Press Office

Mongolia trek

Newcastle University students trek Mongolia for charity

Published on: 9 February 2016

Students from Newcastle University have completed a challenge of a lifetime after spending a 16-day trek on horseback in Mongolia.

Friends Tomos Davies, Jack Morphetand and Joshua Hosford, all aged 21, rode 250 miles unsupported from a town called Moron to the top of Lake Khosvgol Nuur - the 14th largest lake in the world.

The expedition took 28 days in total, and was supported by the Mark Evison Foundation, which provided the team with a grant of £5,000 towards its cost. The charity’s mission is to promote in young people their own personal, mental and physical development through challenge.

Tomos, from London, who is studying Agriculture with Animal Production Science, said: “The experience has benefited us hugely. We have not only learnt many new practical skills in both an equestrian and expedition sense but also strengthened our mental skills necessary for expeditions.

“We had some difficult moments surviving on less than 1,000 calories a day; staying up all night to ensure no one stole our horses and the difficulty with the language barrier, but all of these really encapsulated what this was all about – an old fashioned adventure.

“This challenge has made us keener than ever for future expeditions and we hope this acts as a springboard to achieve that.”    

From left to right: Joshua Hosford, Jack Morphetand and Tomos Davies

Exploring Mongolia's desolate steppe

The trio had planned to circumnavigate the lake but it took longer than we initially thought to source and buy the horses which delayed their departure by five days. This forced them to change their plans, but it also meant they ended up riding for nearly 50 more miles across the Mongolian steppe.

Jack, of Cumbria, added: ‘’Going through an alien wilderness on horseback is something so far detached from modern day lives, but is something that all three of us crave to be doing. So to tread alongside Mongolian nomadic footsteps and live under conditions they do is something of a dream come true.

‘’Riding horseback on temperamental Mongolian horses around Hovsgol National Park did not come without its twists, turns and hidden dangers. Ever since we told the natives about what we wanted to do, we were told that we would have our horses stolen from us. This, alongside a limited time to reach our goal, deemed the trip to become an endurance adventure rather than the journey we had originally planned for.

“Lack of food and night watches took it out of all three of us, with an average of 4-hours sleep a night in freezing temperatures, which contrasted so heavily to the drought like conditions we faced during the day.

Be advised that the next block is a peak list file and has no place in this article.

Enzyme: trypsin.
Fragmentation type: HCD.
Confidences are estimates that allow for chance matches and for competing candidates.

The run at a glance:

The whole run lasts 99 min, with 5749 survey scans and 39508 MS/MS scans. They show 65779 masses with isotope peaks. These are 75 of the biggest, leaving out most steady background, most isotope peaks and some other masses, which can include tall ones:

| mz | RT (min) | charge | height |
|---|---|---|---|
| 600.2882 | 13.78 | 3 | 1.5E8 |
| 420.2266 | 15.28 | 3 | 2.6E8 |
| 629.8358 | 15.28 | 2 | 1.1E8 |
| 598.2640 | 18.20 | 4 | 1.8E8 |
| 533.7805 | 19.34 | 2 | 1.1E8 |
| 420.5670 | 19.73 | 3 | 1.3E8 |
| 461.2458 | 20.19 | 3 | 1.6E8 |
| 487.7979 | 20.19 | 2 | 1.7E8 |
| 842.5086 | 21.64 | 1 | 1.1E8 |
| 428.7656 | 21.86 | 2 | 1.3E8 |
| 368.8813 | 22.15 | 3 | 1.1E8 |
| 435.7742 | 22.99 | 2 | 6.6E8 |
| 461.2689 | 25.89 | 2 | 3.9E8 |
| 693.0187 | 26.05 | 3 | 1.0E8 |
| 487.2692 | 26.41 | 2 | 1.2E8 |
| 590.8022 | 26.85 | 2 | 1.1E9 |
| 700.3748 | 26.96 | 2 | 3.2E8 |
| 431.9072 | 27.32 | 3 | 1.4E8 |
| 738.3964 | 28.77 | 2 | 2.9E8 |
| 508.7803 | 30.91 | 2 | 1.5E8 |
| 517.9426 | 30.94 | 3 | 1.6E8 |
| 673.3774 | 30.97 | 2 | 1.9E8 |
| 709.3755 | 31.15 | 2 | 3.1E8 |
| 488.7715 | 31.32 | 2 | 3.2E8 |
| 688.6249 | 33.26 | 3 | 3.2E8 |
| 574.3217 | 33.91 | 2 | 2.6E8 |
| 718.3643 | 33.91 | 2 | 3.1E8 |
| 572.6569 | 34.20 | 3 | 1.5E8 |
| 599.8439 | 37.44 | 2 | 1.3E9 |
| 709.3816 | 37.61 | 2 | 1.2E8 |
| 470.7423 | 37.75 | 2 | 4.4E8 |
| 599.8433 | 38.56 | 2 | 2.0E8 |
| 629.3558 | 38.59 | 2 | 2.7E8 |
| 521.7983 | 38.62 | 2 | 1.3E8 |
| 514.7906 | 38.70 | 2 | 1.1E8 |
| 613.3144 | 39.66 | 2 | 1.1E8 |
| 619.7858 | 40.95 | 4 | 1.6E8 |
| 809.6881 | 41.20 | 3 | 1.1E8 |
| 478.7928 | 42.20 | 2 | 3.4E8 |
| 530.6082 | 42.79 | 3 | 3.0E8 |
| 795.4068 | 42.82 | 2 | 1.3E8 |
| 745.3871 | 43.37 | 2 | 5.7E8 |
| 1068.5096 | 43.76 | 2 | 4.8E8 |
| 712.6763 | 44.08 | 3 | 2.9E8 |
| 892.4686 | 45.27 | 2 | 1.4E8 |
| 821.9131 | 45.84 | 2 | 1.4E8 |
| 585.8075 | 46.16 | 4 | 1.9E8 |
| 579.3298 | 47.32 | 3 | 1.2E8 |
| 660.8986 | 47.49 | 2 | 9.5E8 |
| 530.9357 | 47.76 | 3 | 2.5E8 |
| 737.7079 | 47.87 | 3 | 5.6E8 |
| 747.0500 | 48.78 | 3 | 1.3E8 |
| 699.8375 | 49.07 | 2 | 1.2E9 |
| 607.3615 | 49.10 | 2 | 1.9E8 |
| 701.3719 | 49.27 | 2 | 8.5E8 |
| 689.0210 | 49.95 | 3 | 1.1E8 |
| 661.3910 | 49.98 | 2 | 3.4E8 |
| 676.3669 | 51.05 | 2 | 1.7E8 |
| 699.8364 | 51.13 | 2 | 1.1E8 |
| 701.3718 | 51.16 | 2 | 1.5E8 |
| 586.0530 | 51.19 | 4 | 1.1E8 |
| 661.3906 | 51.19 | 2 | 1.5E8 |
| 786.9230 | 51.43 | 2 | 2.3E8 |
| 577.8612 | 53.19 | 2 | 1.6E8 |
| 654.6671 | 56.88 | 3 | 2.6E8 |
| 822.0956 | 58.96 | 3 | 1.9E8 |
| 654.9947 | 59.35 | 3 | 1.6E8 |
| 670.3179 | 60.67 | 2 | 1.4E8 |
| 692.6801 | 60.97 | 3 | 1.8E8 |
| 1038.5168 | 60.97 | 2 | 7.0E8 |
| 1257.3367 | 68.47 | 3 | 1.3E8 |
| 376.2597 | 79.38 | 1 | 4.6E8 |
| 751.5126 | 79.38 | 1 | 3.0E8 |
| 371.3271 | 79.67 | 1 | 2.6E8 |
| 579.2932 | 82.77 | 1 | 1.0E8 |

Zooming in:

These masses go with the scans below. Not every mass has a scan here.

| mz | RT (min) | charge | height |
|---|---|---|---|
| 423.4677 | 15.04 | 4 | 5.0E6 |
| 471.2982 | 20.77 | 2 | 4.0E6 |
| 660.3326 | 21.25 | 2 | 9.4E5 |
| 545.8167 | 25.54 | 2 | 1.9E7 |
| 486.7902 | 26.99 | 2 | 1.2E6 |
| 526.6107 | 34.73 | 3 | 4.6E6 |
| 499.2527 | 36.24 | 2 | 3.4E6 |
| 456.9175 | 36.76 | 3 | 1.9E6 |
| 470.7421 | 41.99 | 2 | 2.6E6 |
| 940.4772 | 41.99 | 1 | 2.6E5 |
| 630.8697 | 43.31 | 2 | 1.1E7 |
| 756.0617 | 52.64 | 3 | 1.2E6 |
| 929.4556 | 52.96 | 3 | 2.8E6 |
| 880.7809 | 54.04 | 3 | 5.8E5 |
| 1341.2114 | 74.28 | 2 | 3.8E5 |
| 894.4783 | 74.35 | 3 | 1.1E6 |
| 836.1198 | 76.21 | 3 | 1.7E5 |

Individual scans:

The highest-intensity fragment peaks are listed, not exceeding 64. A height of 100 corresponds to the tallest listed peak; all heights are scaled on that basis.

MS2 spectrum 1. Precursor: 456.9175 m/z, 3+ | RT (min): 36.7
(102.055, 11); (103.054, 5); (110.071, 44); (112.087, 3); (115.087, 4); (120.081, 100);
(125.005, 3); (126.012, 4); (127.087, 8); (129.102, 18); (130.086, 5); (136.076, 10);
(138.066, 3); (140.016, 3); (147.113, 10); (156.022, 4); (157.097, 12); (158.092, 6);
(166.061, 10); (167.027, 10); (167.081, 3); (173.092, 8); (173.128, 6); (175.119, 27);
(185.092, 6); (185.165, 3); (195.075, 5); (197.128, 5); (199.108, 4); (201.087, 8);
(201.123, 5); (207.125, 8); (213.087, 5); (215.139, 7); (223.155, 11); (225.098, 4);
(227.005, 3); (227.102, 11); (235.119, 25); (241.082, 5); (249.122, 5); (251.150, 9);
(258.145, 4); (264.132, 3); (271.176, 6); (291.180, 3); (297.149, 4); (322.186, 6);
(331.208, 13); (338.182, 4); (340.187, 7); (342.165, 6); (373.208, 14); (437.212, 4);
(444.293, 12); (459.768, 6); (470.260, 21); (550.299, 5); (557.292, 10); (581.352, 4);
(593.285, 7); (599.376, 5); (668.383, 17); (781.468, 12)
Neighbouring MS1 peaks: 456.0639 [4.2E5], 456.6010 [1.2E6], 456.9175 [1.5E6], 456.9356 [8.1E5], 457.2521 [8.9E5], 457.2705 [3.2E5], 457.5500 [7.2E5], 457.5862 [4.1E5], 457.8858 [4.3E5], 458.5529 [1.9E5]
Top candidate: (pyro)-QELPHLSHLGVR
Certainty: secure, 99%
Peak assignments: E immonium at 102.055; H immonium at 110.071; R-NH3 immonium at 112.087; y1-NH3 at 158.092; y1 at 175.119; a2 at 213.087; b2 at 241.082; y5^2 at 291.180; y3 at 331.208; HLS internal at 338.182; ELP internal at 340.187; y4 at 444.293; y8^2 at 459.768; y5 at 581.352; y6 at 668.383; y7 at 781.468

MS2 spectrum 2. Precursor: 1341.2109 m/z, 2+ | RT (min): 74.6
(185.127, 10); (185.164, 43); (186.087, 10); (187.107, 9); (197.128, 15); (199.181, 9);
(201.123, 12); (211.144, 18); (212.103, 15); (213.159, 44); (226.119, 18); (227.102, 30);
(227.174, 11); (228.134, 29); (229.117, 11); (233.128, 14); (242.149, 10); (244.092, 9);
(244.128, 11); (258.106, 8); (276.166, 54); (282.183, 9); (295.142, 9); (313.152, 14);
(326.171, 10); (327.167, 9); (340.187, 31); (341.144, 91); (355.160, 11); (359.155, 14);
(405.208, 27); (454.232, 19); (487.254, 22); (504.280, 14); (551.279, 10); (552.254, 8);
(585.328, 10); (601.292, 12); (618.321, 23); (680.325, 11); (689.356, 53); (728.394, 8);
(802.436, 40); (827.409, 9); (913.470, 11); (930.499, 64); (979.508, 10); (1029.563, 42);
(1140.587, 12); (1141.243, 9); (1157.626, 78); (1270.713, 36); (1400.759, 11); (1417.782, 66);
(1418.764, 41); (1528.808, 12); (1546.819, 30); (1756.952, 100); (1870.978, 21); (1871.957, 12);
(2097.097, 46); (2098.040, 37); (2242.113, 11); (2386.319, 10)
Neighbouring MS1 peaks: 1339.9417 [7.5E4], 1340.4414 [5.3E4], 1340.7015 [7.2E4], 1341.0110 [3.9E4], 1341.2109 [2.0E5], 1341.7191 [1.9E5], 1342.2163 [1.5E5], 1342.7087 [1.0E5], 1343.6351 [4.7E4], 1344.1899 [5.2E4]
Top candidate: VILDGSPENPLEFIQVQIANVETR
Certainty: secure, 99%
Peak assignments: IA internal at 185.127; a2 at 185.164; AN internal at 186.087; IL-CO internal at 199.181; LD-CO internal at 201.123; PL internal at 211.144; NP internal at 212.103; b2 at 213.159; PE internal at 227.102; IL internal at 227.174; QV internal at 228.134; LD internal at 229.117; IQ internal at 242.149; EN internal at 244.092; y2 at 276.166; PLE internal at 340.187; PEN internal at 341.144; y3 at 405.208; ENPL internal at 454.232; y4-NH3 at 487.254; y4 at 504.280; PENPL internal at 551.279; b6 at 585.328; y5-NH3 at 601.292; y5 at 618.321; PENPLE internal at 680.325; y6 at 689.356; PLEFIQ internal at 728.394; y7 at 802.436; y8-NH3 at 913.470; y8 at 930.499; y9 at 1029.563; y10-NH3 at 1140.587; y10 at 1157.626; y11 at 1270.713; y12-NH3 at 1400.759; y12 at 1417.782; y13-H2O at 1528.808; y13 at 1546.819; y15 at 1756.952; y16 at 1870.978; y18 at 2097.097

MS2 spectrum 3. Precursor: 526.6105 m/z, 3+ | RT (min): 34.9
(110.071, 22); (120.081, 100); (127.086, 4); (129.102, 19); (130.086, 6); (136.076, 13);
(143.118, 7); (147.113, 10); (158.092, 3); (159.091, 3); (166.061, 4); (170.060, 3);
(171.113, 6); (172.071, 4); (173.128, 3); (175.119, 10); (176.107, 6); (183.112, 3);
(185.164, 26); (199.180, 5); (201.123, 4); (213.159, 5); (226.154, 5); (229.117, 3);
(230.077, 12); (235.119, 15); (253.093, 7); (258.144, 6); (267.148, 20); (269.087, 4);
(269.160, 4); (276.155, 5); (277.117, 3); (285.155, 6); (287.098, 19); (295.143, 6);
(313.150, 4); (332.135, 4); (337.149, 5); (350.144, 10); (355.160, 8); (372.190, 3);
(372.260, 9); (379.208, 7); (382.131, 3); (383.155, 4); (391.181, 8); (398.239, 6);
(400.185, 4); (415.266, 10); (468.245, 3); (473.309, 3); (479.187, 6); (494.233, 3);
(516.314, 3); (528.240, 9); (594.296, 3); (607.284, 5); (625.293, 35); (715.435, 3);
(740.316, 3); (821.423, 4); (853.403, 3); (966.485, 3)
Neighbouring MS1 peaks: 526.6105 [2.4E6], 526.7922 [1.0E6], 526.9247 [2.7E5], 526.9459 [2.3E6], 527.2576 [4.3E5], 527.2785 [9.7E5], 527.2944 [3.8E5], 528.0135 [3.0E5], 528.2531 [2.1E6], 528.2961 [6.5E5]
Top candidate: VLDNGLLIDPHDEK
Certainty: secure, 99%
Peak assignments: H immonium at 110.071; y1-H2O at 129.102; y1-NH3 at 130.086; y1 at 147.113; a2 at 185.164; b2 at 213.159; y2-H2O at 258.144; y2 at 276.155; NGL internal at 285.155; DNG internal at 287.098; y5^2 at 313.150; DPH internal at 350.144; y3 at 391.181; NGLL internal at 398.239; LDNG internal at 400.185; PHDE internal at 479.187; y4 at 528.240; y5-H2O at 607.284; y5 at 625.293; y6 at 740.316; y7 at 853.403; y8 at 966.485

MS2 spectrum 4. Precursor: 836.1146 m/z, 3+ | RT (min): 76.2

‘’I wouldn’t change anything that happened on the trip. Exploring the untamed natural world with friends is something that cannot be beaten by any material gains or wealth. This experience has given me insight and I’d like to think a little knowledge on what it really means to live wild, using the land to your advantage and growing along the way.’’

An awe-inspiring country

Joshua, of Dorset, an Agriculture with Animal Production Science BSc Honours student, said: “I enjoyed the trip hugely and definitely learnt a lot about the skills needed to survive in the wild and about how to travel long distances on horseback. What also made a big impact on me, as I’m sure it did the others, was the insight it gave us into the nomadic way of life.

“For these people what we were doing seemed crazy, so many aspects of our trip, most notably the independence of not having a guide and buying our own horses, made our task a lot more difficult. This was the point for us as we wanted a challenge. It seemed mad to them because their way of life is incredibly difficult and requires so much hardiness that doing things to make it harder is understandably difficult for them to fathom.

“The sheer resilience of these people to make a living on these largely barren plains was amazing when especially considering their geniality and generosity. I would love to go back and explore more of what is an awe-inspiring country in every way.”

The team is now raising funds for the Mark Evison Foundation. They have now made a short documentary of the trip

Dr Margaret Evison, Executive Trustee of the Mark Evison Foundation said: “The team have done amazingly well with their project especially considering all the early challenges they faced at the start. They have come back with not only a new set of practical skills but also a sense of real adventure which is something the charity encourages wholeheartedly.”

After the expedition, the three friends sold the horses back to some of the locals at the top of Lake Khosvgol Nuur. 

To support their effort please visit


On Lake Khosvgol Nuur

Latest News